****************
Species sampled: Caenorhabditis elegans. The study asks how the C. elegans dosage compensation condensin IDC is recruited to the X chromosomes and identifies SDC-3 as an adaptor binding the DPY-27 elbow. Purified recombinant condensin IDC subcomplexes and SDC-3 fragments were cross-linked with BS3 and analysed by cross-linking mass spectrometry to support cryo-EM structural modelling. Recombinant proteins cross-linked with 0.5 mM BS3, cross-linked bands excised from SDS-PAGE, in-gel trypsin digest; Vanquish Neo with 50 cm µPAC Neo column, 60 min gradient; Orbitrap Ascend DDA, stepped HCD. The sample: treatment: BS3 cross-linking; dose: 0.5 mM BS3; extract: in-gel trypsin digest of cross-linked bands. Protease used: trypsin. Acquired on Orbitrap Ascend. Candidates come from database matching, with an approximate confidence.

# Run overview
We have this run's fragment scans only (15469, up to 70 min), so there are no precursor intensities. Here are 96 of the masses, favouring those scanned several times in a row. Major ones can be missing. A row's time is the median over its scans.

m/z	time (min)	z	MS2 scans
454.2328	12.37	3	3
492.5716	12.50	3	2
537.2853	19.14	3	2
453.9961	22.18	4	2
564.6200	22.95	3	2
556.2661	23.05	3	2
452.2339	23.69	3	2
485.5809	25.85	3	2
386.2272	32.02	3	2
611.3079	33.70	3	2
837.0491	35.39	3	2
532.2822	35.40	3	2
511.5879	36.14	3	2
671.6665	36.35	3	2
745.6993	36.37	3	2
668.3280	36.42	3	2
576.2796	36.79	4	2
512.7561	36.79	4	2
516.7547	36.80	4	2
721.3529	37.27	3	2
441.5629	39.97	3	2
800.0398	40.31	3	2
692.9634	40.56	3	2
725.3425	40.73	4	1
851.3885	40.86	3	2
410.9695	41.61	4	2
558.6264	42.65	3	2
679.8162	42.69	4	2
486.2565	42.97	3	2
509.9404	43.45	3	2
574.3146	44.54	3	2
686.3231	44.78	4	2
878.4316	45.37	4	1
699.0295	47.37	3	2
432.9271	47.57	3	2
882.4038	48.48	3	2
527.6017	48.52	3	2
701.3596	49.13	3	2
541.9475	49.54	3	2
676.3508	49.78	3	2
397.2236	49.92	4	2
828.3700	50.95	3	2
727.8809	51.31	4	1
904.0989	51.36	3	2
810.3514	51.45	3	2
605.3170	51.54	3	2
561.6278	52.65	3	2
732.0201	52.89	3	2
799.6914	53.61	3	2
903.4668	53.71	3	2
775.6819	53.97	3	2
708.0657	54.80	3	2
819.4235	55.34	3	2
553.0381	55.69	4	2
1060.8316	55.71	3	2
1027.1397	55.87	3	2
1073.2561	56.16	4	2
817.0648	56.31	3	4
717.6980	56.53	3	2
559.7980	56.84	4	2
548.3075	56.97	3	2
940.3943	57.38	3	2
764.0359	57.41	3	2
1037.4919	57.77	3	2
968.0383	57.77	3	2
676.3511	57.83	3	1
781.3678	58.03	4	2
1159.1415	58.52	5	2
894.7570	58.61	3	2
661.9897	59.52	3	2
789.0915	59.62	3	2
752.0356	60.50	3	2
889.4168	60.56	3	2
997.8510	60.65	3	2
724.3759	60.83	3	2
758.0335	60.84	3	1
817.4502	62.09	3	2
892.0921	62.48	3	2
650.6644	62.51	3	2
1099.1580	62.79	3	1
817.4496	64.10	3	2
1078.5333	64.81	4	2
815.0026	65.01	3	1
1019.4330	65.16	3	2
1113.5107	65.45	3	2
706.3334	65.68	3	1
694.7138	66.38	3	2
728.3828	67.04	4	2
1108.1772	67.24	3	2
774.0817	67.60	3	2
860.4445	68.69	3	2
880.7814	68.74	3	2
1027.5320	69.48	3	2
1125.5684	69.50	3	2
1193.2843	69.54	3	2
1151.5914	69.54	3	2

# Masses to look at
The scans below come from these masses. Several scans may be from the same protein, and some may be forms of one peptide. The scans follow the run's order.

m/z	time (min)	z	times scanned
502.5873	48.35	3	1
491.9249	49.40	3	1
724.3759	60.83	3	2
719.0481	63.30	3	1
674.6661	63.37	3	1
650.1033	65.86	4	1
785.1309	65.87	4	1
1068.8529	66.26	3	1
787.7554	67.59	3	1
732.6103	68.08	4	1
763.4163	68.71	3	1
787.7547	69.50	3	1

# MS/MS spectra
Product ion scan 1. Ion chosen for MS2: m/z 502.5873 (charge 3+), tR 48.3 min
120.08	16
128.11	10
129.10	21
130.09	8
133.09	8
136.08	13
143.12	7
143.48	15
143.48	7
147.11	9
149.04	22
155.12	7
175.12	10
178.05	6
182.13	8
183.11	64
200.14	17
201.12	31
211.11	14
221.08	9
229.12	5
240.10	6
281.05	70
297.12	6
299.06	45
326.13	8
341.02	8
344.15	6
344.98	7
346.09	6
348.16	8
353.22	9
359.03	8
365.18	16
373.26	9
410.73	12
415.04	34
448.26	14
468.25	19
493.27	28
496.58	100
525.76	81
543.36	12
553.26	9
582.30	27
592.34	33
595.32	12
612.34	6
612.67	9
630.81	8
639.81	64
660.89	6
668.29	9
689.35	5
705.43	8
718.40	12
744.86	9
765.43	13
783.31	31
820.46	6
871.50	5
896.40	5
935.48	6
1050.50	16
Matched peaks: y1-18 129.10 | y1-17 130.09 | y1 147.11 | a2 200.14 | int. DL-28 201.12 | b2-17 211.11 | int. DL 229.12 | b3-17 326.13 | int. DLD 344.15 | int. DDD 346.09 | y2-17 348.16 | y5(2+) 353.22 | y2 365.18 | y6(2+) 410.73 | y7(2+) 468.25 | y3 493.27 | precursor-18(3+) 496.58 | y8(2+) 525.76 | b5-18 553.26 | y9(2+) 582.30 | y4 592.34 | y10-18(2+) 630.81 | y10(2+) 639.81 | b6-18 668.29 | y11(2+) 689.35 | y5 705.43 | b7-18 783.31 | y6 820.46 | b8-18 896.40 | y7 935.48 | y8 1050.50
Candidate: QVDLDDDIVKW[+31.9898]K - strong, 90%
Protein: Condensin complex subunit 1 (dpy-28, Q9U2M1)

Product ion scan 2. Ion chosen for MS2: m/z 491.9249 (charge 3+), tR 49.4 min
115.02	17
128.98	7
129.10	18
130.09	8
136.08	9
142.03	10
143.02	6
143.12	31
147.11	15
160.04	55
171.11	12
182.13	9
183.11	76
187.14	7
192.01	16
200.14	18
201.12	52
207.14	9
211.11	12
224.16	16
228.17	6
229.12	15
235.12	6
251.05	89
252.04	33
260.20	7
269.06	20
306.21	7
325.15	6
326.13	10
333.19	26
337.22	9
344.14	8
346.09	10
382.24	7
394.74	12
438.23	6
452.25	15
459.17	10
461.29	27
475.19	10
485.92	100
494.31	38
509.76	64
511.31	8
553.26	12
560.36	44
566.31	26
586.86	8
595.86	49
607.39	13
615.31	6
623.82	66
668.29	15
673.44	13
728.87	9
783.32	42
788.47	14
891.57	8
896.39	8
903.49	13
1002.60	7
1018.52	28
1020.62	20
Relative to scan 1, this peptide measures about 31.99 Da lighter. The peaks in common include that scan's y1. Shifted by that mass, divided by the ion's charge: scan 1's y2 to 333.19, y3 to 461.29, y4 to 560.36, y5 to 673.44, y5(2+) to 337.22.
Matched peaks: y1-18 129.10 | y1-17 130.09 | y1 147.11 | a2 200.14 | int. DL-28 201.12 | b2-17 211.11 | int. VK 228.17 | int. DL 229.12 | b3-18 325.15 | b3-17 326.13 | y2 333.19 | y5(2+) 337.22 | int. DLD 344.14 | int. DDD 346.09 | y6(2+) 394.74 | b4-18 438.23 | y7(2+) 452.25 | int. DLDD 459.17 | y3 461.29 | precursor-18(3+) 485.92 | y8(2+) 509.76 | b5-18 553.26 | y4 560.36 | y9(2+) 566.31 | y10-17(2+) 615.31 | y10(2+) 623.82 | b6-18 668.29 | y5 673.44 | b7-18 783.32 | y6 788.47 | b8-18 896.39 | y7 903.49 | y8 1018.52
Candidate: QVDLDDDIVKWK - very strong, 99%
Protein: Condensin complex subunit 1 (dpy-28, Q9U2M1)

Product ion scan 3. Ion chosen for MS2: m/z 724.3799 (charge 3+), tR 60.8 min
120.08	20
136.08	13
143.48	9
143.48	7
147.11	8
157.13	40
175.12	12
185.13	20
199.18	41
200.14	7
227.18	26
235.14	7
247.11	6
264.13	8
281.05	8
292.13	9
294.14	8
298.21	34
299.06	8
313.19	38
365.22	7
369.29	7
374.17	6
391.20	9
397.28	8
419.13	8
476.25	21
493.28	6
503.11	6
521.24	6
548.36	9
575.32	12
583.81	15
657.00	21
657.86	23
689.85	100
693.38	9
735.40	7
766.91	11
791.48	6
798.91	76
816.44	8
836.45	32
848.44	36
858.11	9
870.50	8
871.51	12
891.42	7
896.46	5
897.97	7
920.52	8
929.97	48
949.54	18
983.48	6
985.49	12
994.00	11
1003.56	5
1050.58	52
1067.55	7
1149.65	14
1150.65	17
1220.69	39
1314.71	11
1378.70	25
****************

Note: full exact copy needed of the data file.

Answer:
Species sampled: Caenorhabditis elegans. The study asks how the C. elegans dosage compensation condensin IDC is recruited to the X chromosomes and identifies SDC-3 as an adaptor binding the DPY-27 elbow. Purified recombinant condensin IDC subcomplexes and SDC-3 fragments were cross-linked with BS3 and analysed by cross-linking mass spectrometry to support cryo-EM structural modelling. Recombinant proteins cross-linked with 0.5 mM BS3, cross-linked bands excised from SDS-PAGE, in-gel trypsin digest; Vanquish Neo with 50 cm µPAC Neo column, 60 min gradient; Orbitrap Ascend DDA, stepped HCD. The sample: treatment: BS3 cross-linking; dose: 0.5 mM BS3; extract: in-gel trypsin digest of cross-linked bands. Protease used: trypsin. Acquired on Orbitrap Ascend. Candidates come from database matching, with an approximate confidence.

# Run overview
We have this run's fragment scans only (15469, up to 70 min), so there are no precursor intensities. Here are 96 of the masses, favouring those scanned several times in a row. Major ones can be missing. A row's time is the median over its scans.

m/z	time (min)	z	MS2 scans
454.2328	12.37	3	3
492.5716	12.50	3	2
537.2853	19.14	3	2
453.9961	22.18	4	2
564.6200	22.95	3	2
556.2661	23.05	3	2
452.2339	23.69	3	2
485.5809	25.85	3	2
386.2272	32.02	3	2
611.3079	33.70	3	2
837.0491	35.39	3	2
532.2822	35.40	3	2
511.5879	36.14	3	2
671.6665	36.35	3	2
745.6993	36.37	3	2
668.3280	36.42	3	2
576.2796	36.79	4	2
512.7561	36.79	4	2
516.7547	36.80	4	2
721.3529	37.27	3	2
441.5629	39.97	3	2
800.0398	40.31	3	2
692.9634	40.56	3	2
725.3425	40.73	4	1
851.3885	40.86	3	2
410.9695	41.61	4	2
558.6264	42.65	3	2
679.8162	42.69	4	2
486.2565	42.97	3	2
509.9404	43.45	3	2
574.3146	44.54	3	2
686.3231	44.78	4	2
878.4316	45.37	4	1
699.0295	47.37	3	2
432.9271	47.57	3	2
882.4038	48.48	3	2
527.6017	48.52	3	2
701.3596	49.13	3	2
541.9475	49.54	3	2
676.3508	49.78	3	2
397.2236	49.92	4	2
828.3700	50.95	3	2
727.8809	51.31	4	1
904.0989	51.36	3	2
810.3514	51.45	3	2
605.3170	51.54	3	2
561.6278	52.65	3	2
732.0201	52.89	3	2
799.6914	53.61	3	2
903.4668	53.71	3	2
775.6819	53.97	3	2
708.0657	54.80	3	2
819.4235	55.34	3	2
553.0381	55.69	4	2
1060.8316	55.71	3	2
1027.1397	55.87	3	2
1073.2561	56.16	4	2
817.0648	56.31	3	4
717.6980	56.53	3	2
559.7980	56.84	4	2
548.3075	56.97	3	2
940.3943	57.38	3	2
764.0359	57.41	3	2
1037.4919	57.77	3	2
968.0383	57.77	3	2
676.3511	57.83	3	1
781.3678	58.03	4	2
1159.1415	58.52	5	2
894.7570	58.61	3	2
661.9897	59.52	3	2
789.0915	59.62	3	2
752.0356	60.50	3	2
889.4168	60.56	3	2
997.8510	60.65	3	2
724.3759	60.83	3	2
758.0335	60.84	3	1
817.4502	62.09	3	2
892.0921	62.48	3	2
650.6644	62.51	3	2
1099.1580	62.79	3	1
817.4496	64.10	3	2
1078.5333	64.81	4	2
815.0026	65.01	3	1
1019.4330	65.16	3	2
1113.5107	65.45	3	2
706.3334	65.68	3	1
694.7138	66.38	3	2
728.3828	67.04	4	2
1108.1772	67.24	3	2
774.0817	67.60	3	2
860.4445	68.69	3	2
880.7814	68.74	3	2
1027.5320	69.48	3	2
1125.5684	69.50	3	2
1193.2843	69.54	3	2
1151.5914	69.54	3	2

# Masses to look at
The scans below come from these masses. Several scans may be from the same protein, and some may be forms of one peptide. The scans follow the run's order.

m/z	time (min)	z	times scanned
502.5873	48.35	3	1
491.9249	49.40	3	1
724.3759	60.83	3	2
719.0481	63.30	3	1
674.6661	63.37	3	1
650.1033	65.86	4	1
785.1309	65.87	4	1
1068.8529	66.26	3	1
787.7554	67.59	3	1
732.6103	68.08	4	1
763.4163	68.71	3	1
787.7547	69.50	3	1

# MS/MS spectra
Product ion scan 1. Ion chosen for MS2: m/z 502.5873 (charge 3+), tR 48.3 min
120.08	16
128.11	10
129.10	21
130.09	8
133.09	8
136.08	13
143.12	7
143.48	15
143.48	7
147.11	9
149.04	22
155.12	7
175.12	10
178.05	6
182.13	8
183.11	64
200.14	17
201.12	31
211.11	14
221.08	9
229.12	5
240.10	6
281.05	70
297.12	6
299.06	45
326.13	8
341.02	8
344.15	6
344.98	7
346.09	6
348.16	8
353.22	9
359.03	8
365.18	16
373.26	9
410.73	12
415.04	34
448.26	14
468.25	19
493.27	28
496.58	100
525.76	81
543.36	12
553.26	9
582.30	27
592.34	33
595.32	12
612.34	6
612.67	9
630.81	8
639.81	64
660.89	6
668.29	9
689.35	5
705.43	8
718.40	12
744.86	9
765.43	13
783.31	31
820.46	6
871.50	5
896.40	5
935.48	6
1050.50	16
Matched peaks: y1-18 129.10 | y1-17 130.09 | y1 147.11 | a2 200.14 | int. DL-28 201.12 | b2-17 211.11 | int. DL 229.12 | b3-17 326.13 | int. DLD 344.15 | int. DDD 346.09 | y2-17 348.16 | y5(2+) 353.22 | y2 365.18 | y6(2+) 410.73 | y7(2+) 468.25 | y3 493.27 | precursor-18(3+) 496.58 | y8(2+) 525.76 | b5-18 553.26 | y9(2+) 582.30 | y4 592.34 | y10-18(2+) 630.81 | y10(2+) 639.81 | b6-18 668.29 | y11(2+) 689.35 | y5 705.43 | b7-18 783.31 | y6 820.46 | b8-18 896.40 | y7 935.48 | y8 1050.50
Candidate: QVDLDDDIVKW[+31.9898]K - strong, 90%
Protein: Condensin complex subunit 1 (dpy-28, Q9U2M1)

Product ion scan 2. Ion chosen for MS2: m/z 491.9249 (charge 3+), tR 49.4 min
115.02	17
128.98	7
129.10	18
130.09	8
136.08	9
142.03	10
143.02	6
143.12	31
147.11	15
160.04	55
171.11	12
182.13	9
183.11	76
187.14	7
192.01	16
200.14	18
201.12	52
207.14	9
211.11	12
224.16	16
228.17	6
229.12	15
235.12	6
251.05	89
252.04	33
260.20	7
269.06	20
306.21	7
325.15	6
326.13	10
333.19	26
337.22	9
344.14	8
346.09	10
382.24	7
394.74	12
438.23	6
452.25	15
459.17	10
461.29	27
475.19	10
485.92	100
494.31	38
509.76	64
511.31	8
553.26	12
560.36	44
566.31	26
586.86	8
595.86	49
607.39	13
615.31	6
623.82	66
668.29	15
673.44	13
728.87	9
783.32	42
788.47	14
891.57	8
896.39	8
903.49	13
1002.60	7
1018.52	28
1020.62	20
Relative to scan 1, this peptide measures about 31.99 Da lighter. The peaks in common include that scan's y1. Shifted by that mass, divided by the ion's charge: scan 1's y2 to 333.19, y3 to 461.29, y4 to 560.36, y5 to 673.44, y5(2+) to 337.22.
Matched peaks: y1-18 129.10 | y1-17 130.09 | y1 147.11 | a2 200.14 | int. DL-28 201.12 | b2-17 211.11 | int. VK 228.17 | int. DL 229.12 | b3-18 325.15 | b3-17 326.13 | y2 333.19 | y5(2+) 337.22 | int. DLD 344.14 | int. DDD 346.09 | y6(2+) 394.74 | b4-18 438.23 | y7(2+) 452.25 | int. DLDD 459.17 | y3 461.29 | precursor-18(3+) 485.92 | y8(2+) 509.76 | b5-18 553.26 | y4 560.36 | y9(2+) 566.31 | y10-17(2+) 615.31 | y10(2+) 623.82 | b6-18 668.29 | y5 673.44 | b7-18 783.32 | y6 788.47 | b8-18 896.39 | y7 903.49 | y8 1018.52
Candidate: QVDLDDDIVKWK - very strong, 99%
Protein: Condensin complex subunit 1 (dpy-28, Q9U2M1)

Product ion scan 3. Ion chosen for MS2: m/z 724.3799 (charge 3+), tR 60.8 min
120.08	20
136.08	13
143.48	9
143.48	7
147.11	8
157.13	40
175.12	12
185.13	20
199.18	41
200.14	7
227.18	26
235.14	7
247.11	6
264.13	8
281.05	8
292.13	9
294.14	8
298.21	34
299.06	8
313.19	38
365.22	7
369.29	7
374.17	6
391.20	9
397.28	8
419.13	8
476.25	21
493.28	6
503.11	6
521.24	6
548.36	9
575.32	12
583.81	15
657.00	21
657.86	23
689.85	100
693.38	9
735.40	7
766.91	11
791.48	6
798.91	76
816.44	8
836.45	32
848.44	36
858.11	9
870.50	8
871.51	12
891.42	7
896.46	5
897.97	7
920.52	8
929.97	48
949.54	18
983.48	6
985.49	12
994.00	11
1003.56	5
1050.58	52
1067.55	7
1149.65	14
1150.65	17
1220.69	39
1314.71	11
1378.70	25